School dance a rite of passage
My kids experienced their first school dance recently and, boy, did it bring back the memories for mom.
Back in the day, St. Joseph Catholic School in Corydon did not host school dances. Fifth-grade square dancing was as jiggy as we got; Sister Mary Raymond kept time by clapping her hands while the girls dreaded holding hands with some boys and blushed at the touch of those whom they had crushes on. An after-hours school-sponsored dance? No way. We made it all the way through eighth grade without experiencing this rite of passage.
Maybe that’s why I have such fond memories of the dances at Corydon Central High School. I’m confident I didn’t miss a single one in my four years there. This was the mid-’80s and big hair bands, strobe lights and lots of smoke were the hallmarks of these affairs.
My first 2-1/2 years of high school were in the old building, now the intermediate school. There was no air conditioning. Cram a few hundred teenagers jumping and writhing to the DJ’s beat into that gym and, man, was it ever hot.
It didn’t slow us down any, though. Well, not until a slow song came on. If you were lucky, you had a partner take you by the hand and lead you onto the gym floor. If not, you took advantage of the opportunity for a bathroom break or some refreshments.
I remember my first slow dance, or at least the one that lives in my memory as the first. It was the back-to-school dance at the start of my freshman year. I was wearing blue jean capris and a button-up cotton top that tied at the waist. Girls tend to have photographic memories of what they were wearing during milestone moments such as these.
I had been led onto the floor by the boy who would later become my boyfriend. He put his hands on my waist, and I linked my arms around his neck while we swayed to the Cars’ “Drive.” Had there ever been a more perfect moment at any school dance, ever? “Who’s gonna drive you hoooome tonight?” Such sweet, romantic words. I was lost in the moment, visions of the wonderful memories I was just waiting to make at CCHS — which most definitely included a boy driving me home after a dance — filled my head.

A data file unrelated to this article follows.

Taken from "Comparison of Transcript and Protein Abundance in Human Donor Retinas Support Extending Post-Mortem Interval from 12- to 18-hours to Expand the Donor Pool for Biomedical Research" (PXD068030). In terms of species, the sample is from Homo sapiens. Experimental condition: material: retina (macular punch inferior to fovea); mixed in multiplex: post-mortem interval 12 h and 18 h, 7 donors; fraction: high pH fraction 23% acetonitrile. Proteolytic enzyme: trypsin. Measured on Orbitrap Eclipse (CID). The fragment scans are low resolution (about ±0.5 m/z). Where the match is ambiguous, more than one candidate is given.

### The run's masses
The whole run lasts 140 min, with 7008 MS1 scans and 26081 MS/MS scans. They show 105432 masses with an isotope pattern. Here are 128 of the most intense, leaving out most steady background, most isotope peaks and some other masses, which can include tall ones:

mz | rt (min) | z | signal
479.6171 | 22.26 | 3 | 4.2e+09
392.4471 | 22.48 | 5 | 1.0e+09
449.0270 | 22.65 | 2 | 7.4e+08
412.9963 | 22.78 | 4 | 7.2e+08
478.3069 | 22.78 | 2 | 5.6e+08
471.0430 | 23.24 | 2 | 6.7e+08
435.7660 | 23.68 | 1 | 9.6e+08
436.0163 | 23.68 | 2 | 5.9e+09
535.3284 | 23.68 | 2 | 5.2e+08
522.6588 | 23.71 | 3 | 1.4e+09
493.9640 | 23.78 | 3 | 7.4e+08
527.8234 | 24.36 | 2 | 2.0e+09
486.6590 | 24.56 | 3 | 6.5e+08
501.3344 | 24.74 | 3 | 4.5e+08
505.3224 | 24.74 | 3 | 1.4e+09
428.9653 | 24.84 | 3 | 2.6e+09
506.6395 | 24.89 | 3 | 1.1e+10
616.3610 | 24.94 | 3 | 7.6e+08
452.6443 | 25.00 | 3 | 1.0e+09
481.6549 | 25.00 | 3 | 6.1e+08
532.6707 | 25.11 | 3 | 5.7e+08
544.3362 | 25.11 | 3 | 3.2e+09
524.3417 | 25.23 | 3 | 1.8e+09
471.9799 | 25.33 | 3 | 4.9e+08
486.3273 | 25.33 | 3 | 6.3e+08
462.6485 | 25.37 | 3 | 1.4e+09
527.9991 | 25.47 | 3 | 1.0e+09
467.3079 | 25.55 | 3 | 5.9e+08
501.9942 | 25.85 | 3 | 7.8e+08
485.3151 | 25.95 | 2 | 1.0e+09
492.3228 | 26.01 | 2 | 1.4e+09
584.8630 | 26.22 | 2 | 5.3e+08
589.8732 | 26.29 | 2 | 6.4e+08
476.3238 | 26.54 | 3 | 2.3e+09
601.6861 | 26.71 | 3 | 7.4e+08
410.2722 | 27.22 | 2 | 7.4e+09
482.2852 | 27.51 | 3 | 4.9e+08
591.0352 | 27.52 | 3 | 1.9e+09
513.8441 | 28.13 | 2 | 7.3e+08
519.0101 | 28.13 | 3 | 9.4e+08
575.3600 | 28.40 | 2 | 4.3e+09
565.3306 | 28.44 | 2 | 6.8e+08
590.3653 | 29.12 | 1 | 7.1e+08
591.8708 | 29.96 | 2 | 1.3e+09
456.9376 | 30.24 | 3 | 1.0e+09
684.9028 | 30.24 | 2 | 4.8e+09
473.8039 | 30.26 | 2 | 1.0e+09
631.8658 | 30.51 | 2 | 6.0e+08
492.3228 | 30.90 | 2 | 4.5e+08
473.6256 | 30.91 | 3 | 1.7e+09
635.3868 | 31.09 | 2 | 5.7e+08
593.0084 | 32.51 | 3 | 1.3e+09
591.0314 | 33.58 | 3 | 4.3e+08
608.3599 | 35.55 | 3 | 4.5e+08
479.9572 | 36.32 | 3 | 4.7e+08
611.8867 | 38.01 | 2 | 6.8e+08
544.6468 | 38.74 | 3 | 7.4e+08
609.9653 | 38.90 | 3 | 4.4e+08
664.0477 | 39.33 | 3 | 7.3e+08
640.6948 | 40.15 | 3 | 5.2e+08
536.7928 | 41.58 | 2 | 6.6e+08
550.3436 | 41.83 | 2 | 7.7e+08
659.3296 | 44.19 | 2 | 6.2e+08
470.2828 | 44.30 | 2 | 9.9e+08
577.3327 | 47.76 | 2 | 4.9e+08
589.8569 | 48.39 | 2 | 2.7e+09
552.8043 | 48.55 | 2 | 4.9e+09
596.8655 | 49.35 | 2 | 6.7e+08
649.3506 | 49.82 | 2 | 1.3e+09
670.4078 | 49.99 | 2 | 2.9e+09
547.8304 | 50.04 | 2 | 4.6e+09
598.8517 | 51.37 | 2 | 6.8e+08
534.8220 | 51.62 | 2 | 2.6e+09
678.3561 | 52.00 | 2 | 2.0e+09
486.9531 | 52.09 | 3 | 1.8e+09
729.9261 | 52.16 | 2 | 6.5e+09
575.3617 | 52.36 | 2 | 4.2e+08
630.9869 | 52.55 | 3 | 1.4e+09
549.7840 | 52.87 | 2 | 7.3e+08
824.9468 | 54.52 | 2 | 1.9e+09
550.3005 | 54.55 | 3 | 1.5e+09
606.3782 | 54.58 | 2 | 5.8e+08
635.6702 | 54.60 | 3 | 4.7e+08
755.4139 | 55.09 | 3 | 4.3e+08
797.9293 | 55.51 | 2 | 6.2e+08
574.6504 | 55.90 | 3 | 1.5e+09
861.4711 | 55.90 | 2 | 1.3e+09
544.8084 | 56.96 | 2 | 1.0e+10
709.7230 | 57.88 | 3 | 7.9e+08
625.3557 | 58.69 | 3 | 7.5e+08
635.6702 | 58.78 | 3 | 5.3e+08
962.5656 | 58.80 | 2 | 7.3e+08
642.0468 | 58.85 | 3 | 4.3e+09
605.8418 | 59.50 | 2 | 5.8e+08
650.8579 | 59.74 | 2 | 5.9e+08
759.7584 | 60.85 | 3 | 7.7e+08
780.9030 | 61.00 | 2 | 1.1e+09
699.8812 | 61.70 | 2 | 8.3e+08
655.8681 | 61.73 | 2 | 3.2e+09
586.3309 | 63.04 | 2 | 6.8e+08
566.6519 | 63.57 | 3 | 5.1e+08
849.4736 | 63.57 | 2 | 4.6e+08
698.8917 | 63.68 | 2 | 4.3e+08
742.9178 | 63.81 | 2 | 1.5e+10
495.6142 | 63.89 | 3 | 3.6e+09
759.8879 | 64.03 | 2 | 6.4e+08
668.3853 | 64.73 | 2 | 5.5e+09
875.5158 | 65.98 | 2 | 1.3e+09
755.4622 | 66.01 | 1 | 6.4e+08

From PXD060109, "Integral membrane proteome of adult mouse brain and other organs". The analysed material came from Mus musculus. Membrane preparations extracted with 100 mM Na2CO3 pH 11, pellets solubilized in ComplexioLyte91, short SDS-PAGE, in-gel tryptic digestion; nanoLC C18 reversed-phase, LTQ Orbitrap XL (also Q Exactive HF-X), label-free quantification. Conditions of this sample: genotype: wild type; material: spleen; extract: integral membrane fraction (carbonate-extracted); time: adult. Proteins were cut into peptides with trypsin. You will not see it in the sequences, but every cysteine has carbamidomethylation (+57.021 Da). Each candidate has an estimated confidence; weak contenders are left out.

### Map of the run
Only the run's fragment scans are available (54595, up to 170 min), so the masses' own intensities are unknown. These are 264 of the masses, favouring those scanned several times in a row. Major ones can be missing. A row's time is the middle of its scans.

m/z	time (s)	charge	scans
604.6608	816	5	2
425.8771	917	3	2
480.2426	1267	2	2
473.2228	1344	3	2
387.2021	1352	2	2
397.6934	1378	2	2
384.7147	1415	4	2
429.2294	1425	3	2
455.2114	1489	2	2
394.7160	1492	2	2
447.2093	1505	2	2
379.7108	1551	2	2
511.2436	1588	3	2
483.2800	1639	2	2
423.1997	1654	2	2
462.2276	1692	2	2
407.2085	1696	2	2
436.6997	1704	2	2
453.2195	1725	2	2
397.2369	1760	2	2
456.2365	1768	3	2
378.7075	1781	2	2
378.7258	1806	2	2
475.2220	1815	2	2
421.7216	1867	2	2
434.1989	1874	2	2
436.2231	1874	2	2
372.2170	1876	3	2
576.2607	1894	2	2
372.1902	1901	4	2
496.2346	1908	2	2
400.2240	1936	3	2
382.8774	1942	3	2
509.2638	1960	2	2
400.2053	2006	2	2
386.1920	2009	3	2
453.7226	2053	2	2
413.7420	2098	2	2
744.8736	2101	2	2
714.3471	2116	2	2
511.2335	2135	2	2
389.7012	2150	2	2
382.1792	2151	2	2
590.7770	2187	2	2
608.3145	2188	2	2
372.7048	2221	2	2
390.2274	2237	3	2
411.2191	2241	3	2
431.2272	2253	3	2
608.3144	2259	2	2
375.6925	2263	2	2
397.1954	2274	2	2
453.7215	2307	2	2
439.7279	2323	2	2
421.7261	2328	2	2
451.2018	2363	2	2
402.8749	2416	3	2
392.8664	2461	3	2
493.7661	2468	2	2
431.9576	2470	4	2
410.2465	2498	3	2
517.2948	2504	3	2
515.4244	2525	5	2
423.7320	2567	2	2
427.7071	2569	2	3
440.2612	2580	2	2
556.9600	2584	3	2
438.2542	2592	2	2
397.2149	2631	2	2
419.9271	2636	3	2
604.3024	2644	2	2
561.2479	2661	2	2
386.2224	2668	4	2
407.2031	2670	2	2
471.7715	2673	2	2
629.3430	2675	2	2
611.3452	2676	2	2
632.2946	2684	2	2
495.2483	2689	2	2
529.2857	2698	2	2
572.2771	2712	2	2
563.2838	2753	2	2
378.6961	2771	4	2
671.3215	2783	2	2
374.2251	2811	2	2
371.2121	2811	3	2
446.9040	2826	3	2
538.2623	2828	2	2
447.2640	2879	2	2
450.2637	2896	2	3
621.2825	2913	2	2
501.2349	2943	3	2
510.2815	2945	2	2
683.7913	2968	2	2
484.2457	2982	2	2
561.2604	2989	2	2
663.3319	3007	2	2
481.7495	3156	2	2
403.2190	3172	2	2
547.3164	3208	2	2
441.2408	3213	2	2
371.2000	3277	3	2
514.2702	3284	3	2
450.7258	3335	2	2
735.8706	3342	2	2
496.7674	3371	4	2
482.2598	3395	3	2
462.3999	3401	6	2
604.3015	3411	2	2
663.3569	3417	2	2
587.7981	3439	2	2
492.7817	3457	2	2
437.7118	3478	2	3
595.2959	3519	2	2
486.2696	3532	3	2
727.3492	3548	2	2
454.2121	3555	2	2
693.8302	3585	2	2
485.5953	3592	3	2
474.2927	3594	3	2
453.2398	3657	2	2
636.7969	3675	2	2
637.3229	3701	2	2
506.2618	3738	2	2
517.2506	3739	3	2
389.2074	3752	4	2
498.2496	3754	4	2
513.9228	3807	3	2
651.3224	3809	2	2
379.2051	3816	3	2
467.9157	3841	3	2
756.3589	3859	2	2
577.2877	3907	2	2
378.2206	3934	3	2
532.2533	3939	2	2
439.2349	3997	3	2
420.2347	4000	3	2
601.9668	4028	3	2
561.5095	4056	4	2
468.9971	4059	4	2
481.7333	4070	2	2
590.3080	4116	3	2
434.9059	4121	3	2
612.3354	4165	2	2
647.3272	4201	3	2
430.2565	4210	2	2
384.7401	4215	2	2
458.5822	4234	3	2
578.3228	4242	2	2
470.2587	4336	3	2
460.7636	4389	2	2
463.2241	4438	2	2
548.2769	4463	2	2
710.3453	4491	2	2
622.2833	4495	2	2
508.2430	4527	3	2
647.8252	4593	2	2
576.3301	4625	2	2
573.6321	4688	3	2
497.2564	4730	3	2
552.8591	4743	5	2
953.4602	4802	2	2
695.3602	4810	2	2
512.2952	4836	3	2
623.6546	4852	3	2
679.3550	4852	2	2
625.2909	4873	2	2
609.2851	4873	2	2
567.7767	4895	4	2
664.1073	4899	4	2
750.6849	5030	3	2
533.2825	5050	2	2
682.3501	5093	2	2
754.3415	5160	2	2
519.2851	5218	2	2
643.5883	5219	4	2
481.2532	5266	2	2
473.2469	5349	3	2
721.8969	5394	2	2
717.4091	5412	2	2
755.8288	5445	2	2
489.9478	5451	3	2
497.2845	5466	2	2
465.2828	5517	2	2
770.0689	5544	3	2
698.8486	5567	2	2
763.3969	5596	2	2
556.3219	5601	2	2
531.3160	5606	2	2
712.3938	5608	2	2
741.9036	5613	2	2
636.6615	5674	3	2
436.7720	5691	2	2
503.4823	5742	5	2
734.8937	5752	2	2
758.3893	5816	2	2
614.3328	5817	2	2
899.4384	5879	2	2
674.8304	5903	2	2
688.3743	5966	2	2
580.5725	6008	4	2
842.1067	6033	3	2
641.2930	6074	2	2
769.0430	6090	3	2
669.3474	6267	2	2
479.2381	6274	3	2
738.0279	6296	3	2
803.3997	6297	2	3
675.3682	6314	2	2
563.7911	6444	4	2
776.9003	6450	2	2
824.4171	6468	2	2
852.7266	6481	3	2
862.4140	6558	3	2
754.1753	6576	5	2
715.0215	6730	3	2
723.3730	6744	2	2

All too soon, “Drive” wound down and the moment was over. Soon thereafter, we parted ways. Our moms pulled up out front to pick us up; neither of us had a license to drive the other home, so the lyrics to the Cars’ song did not prove prophetic that night.
A couple of weeks ago, I drove up to the St. Joe’s gym to retrieve Hays and Sylvia at the conclusion of their first school dance. Hays, a sixth-grader, and his friends said they had a good time but were mainly there “for the food.” His class had zero interest in having a date for the dance.
There was a bit — and by a bit I mean a LOT — of drama in Sylvia’s class, not a little of it involving my daughter. The day the dance was announced, the fifth grade immediately erupted into a tizzy over who was going with whom. It was worse than a soap opera. Hearts soared, then were broken, all before lunch.
The situation resulted in an opportunity for parental guidance. There were discussions in our home concerning proper social etiquette, such as sending a friend to tell someone who’s asked you to the dance you don’t want to go with them is not acceptable and it’s not polite to tell a boy you’ll go to the dance with him only if the one you’re sweet on doesn’t ask you.
Despite the faux pas, I think this dance is a clear sign that my kids are on the road to young adulthood. They’re leaving childhood behind and taking those first tentative steps toward becoming teenagers.
And it all started on the dance floor.